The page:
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News News Carbon pricing package presents new opportunities for Australian industries

Dave Oliver, National Secretary of the Australian Manufacturing Workers' Union, on the new opportunities the Federal Government's price on carbon package presents.

One of the last typewriter factories in the world closed its doors in April. Orders had been dropping off for the Indian company for sometime.

The owners told the international media: "Demand for the machines has sunk in the last ten years as consumers switch to computers."

An understatement maybe but it's a simple reality; industries change and diversify all the time.

What is true for Australia is also true for manufacturing nations around the world.

Each year, thousands of businesses start up and thousands of businesses close down.

As society evolves, so too do our technologies. New markets open up and new products are invented.

Just as manufacturers close, new ones start up.

Australian manufacturing employs one million people and our union will vigorously campaign for the support and protection of these jobs in our traditional industries - from canned tomatoes in the Goulburn Valley, to the steel works of Wollongong to the automotive lines of Adelaide.

But we will not miss opportunities to create new jobs and industries either.

It's why we are excited about the possibilities of a $6 trillion global clean technology economy. We believe Australia can be a world leader in making clean energy solutions.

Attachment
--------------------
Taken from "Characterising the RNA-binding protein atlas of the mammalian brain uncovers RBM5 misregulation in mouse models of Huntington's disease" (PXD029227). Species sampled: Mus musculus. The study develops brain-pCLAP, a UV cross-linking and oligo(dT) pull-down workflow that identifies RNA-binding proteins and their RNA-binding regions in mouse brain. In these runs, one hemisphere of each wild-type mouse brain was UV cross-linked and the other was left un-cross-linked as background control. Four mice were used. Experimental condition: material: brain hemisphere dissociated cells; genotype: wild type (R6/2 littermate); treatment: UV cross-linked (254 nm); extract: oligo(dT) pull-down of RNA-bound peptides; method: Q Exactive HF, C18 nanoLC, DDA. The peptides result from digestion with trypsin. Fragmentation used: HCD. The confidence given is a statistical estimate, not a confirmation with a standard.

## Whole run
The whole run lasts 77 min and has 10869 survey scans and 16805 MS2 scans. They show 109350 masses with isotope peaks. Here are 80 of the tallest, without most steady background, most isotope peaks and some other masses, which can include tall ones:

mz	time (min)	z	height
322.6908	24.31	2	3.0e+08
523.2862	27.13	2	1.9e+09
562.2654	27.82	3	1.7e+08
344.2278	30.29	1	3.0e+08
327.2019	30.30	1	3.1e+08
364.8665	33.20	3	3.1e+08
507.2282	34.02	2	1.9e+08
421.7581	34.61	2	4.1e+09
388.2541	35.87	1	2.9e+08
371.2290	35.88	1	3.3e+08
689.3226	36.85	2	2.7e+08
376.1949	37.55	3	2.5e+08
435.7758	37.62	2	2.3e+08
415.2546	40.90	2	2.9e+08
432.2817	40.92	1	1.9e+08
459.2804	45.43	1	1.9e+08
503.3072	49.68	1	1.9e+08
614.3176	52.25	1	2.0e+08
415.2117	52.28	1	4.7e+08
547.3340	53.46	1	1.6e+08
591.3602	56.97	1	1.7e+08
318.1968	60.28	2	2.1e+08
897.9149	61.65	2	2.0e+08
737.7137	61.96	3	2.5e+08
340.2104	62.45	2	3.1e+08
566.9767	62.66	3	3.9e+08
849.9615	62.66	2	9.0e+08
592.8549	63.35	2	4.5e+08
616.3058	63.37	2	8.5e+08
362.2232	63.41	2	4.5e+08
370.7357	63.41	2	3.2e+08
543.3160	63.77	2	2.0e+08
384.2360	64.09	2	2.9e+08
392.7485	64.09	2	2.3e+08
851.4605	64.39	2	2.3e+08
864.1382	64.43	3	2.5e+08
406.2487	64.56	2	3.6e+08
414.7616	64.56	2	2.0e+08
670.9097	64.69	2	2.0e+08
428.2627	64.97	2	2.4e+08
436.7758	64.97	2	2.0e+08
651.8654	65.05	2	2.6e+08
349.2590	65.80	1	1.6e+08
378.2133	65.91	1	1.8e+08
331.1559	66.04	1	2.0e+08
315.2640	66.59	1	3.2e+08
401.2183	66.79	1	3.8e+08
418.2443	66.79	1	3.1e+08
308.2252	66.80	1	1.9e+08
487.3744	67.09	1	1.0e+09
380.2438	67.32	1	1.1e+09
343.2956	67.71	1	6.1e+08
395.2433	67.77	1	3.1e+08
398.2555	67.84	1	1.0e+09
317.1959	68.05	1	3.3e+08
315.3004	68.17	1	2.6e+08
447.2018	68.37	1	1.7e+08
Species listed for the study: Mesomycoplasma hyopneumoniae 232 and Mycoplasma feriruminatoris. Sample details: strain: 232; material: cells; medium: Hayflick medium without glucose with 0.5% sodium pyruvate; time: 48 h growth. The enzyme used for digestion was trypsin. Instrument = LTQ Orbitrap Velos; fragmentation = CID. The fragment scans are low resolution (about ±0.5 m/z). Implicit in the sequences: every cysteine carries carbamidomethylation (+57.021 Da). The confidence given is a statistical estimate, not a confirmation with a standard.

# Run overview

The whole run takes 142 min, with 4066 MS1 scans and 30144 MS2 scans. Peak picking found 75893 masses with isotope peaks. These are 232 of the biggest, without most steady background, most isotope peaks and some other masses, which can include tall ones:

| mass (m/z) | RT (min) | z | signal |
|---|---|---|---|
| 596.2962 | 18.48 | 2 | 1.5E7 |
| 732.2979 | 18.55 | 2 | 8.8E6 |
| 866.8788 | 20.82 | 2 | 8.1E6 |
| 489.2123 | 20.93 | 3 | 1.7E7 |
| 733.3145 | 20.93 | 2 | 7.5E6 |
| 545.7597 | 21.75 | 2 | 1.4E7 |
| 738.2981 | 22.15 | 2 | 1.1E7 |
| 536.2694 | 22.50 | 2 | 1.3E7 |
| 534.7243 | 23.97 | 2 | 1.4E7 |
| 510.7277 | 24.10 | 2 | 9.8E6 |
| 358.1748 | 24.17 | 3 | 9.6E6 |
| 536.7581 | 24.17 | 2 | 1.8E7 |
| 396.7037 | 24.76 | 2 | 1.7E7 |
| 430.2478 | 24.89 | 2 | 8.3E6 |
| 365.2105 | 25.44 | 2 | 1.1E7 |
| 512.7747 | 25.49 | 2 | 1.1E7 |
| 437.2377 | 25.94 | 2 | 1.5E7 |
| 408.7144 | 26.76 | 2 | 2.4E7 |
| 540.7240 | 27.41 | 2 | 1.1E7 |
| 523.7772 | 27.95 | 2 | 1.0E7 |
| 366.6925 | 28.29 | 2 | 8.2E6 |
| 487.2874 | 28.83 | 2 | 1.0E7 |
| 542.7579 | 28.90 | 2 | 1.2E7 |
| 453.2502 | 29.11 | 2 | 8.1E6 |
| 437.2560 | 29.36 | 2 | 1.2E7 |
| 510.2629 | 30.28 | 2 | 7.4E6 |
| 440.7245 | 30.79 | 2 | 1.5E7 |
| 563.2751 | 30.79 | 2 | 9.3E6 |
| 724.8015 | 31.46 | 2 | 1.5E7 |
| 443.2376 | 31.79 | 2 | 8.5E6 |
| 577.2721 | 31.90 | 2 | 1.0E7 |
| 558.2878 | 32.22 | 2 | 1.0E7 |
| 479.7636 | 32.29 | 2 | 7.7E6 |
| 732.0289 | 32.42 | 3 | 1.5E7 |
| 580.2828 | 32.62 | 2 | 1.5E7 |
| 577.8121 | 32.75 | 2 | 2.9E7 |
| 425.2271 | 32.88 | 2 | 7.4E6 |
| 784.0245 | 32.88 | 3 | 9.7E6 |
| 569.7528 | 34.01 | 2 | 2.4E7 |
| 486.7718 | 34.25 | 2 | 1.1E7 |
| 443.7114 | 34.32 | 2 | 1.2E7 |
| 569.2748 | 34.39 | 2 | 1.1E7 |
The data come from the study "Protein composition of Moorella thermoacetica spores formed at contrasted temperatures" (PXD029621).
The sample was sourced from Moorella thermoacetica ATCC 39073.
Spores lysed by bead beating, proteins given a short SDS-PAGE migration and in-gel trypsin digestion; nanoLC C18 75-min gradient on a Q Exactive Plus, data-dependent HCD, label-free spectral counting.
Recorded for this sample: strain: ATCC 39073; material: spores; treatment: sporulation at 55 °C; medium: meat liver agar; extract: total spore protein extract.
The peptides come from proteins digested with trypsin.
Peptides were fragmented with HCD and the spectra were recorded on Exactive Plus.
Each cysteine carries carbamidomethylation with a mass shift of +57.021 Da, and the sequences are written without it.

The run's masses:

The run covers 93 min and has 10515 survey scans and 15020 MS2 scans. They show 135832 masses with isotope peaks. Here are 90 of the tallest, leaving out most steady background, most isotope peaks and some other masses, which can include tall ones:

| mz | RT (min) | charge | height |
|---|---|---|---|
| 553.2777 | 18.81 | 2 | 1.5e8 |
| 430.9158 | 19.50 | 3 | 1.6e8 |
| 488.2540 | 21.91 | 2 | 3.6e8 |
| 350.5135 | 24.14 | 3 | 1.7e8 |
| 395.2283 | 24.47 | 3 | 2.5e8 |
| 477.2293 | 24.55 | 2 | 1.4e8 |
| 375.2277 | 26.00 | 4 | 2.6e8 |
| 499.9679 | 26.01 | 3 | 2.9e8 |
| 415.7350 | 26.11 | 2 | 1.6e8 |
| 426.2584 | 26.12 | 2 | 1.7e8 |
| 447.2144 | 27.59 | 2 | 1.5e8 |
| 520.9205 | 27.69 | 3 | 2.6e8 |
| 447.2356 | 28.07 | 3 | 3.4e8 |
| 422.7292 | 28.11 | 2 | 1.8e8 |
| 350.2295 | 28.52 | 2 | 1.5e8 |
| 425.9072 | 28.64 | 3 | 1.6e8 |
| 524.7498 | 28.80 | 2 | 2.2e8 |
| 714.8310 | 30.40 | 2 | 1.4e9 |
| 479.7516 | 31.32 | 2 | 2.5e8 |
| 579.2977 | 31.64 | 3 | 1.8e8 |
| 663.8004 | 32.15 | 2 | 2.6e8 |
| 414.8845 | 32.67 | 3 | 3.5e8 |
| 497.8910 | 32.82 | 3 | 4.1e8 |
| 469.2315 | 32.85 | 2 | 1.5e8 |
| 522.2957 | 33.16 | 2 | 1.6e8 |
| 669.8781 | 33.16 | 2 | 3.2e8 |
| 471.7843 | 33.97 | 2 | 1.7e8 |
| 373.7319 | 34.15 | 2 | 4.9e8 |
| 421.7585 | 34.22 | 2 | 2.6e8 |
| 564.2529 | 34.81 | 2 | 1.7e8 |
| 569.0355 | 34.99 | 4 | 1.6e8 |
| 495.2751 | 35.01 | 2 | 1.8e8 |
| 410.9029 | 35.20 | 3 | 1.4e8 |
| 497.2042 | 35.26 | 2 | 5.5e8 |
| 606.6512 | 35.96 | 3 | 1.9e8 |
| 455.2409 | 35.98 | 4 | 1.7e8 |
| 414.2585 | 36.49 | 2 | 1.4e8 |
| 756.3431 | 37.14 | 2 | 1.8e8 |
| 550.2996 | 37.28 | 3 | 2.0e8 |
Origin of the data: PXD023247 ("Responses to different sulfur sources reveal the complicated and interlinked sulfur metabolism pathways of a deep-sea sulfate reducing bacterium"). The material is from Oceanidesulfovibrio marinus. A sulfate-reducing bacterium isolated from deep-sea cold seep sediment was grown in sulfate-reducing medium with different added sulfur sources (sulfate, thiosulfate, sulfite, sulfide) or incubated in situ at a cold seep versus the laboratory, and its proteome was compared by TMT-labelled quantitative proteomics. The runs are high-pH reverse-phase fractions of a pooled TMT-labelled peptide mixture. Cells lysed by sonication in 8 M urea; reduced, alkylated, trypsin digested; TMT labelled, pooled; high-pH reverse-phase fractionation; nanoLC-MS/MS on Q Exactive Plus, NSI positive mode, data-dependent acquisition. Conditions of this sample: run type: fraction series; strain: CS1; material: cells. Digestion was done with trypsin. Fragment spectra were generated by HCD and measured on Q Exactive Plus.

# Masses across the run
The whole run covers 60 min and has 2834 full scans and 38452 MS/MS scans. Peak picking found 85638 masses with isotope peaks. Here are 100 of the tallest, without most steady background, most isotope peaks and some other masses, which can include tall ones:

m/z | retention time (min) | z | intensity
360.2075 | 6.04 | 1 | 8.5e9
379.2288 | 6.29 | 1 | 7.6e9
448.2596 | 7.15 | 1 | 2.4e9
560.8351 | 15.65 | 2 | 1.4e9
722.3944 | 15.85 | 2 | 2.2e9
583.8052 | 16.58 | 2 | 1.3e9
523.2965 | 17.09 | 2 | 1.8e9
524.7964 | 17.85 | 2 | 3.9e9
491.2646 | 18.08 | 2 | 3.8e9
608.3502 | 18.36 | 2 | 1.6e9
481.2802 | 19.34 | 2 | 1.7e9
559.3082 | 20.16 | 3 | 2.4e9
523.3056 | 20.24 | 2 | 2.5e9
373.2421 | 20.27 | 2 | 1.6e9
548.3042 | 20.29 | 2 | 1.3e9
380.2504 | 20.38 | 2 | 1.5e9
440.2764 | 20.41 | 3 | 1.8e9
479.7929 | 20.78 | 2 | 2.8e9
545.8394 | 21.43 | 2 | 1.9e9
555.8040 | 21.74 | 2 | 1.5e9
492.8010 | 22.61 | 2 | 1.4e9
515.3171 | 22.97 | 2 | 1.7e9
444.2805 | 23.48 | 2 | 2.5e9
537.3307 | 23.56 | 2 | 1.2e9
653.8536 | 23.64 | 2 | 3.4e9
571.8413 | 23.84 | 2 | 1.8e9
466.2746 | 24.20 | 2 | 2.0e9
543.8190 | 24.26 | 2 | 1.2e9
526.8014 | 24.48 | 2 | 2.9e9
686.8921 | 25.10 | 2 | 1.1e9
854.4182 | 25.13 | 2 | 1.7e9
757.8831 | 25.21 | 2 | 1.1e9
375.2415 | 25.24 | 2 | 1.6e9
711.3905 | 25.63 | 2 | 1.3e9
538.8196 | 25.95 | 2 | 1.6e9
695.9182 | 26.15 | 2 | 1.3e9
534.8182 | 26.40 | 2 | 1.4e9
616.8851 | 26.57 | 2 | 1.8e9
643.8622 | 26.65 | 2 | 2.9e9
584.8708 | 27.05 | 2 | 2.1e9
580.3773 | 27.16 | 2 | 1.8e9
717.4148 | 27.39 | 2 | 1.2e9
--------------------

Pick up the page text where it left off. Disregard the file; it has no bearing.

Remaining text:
Not only are we are blessed with the natural resources to support renewable energies, we also have the skills and innovators to bring other clean energy solutions to the marketplace.

The Federal Government's carbon price package has put Australia in the box seat to make it happen. The package includes a $15 billion investment in the development of clean and low emission industries.

It marks an historic commitment to Australian manufacturing.

Unfortunately we are now facing a wave of hostility to this record investment.

Instead of welcoming the opportunity that is before us, we hear all kinds of arguments from business, industry groups and the Opposition bemoaning the package.

Their arguments are the same our union faces every time we sit down to negotiate improved wages and conditions for our members.

For over 20 years I've been in boardrooms as CEOs and managers argue they can't afford to offer their workers a pay rise. I've heard every excuse in the book.

From international competitiveness, to drought, to the impact of the high dollar, to bird flu and the rise of commodity prices.

In that time I'm yet to hear an employer who declares their profits are up, the dollar is down, the company is having a great year and they can't wait to distribute the wealth to their workers.

Business and industry groups have fired off apocalyptic warnings about what the carbon price package will do for manufacturing jobs.

They claim it will destroy them and make them uncompetitive. That they can't afford to change their ways.

It sounds remarkably similar to the doom and gloom we hear at our industrial negotiation tables.

This position is always underscored by one message - they don't want to change.

As for the factory in India, they moved out of typewriters and into the business of refrigeration storage.

Not a single job was lost.

Dave Oliver is the National Secretary of the Australian Manufacturing Workers' Union.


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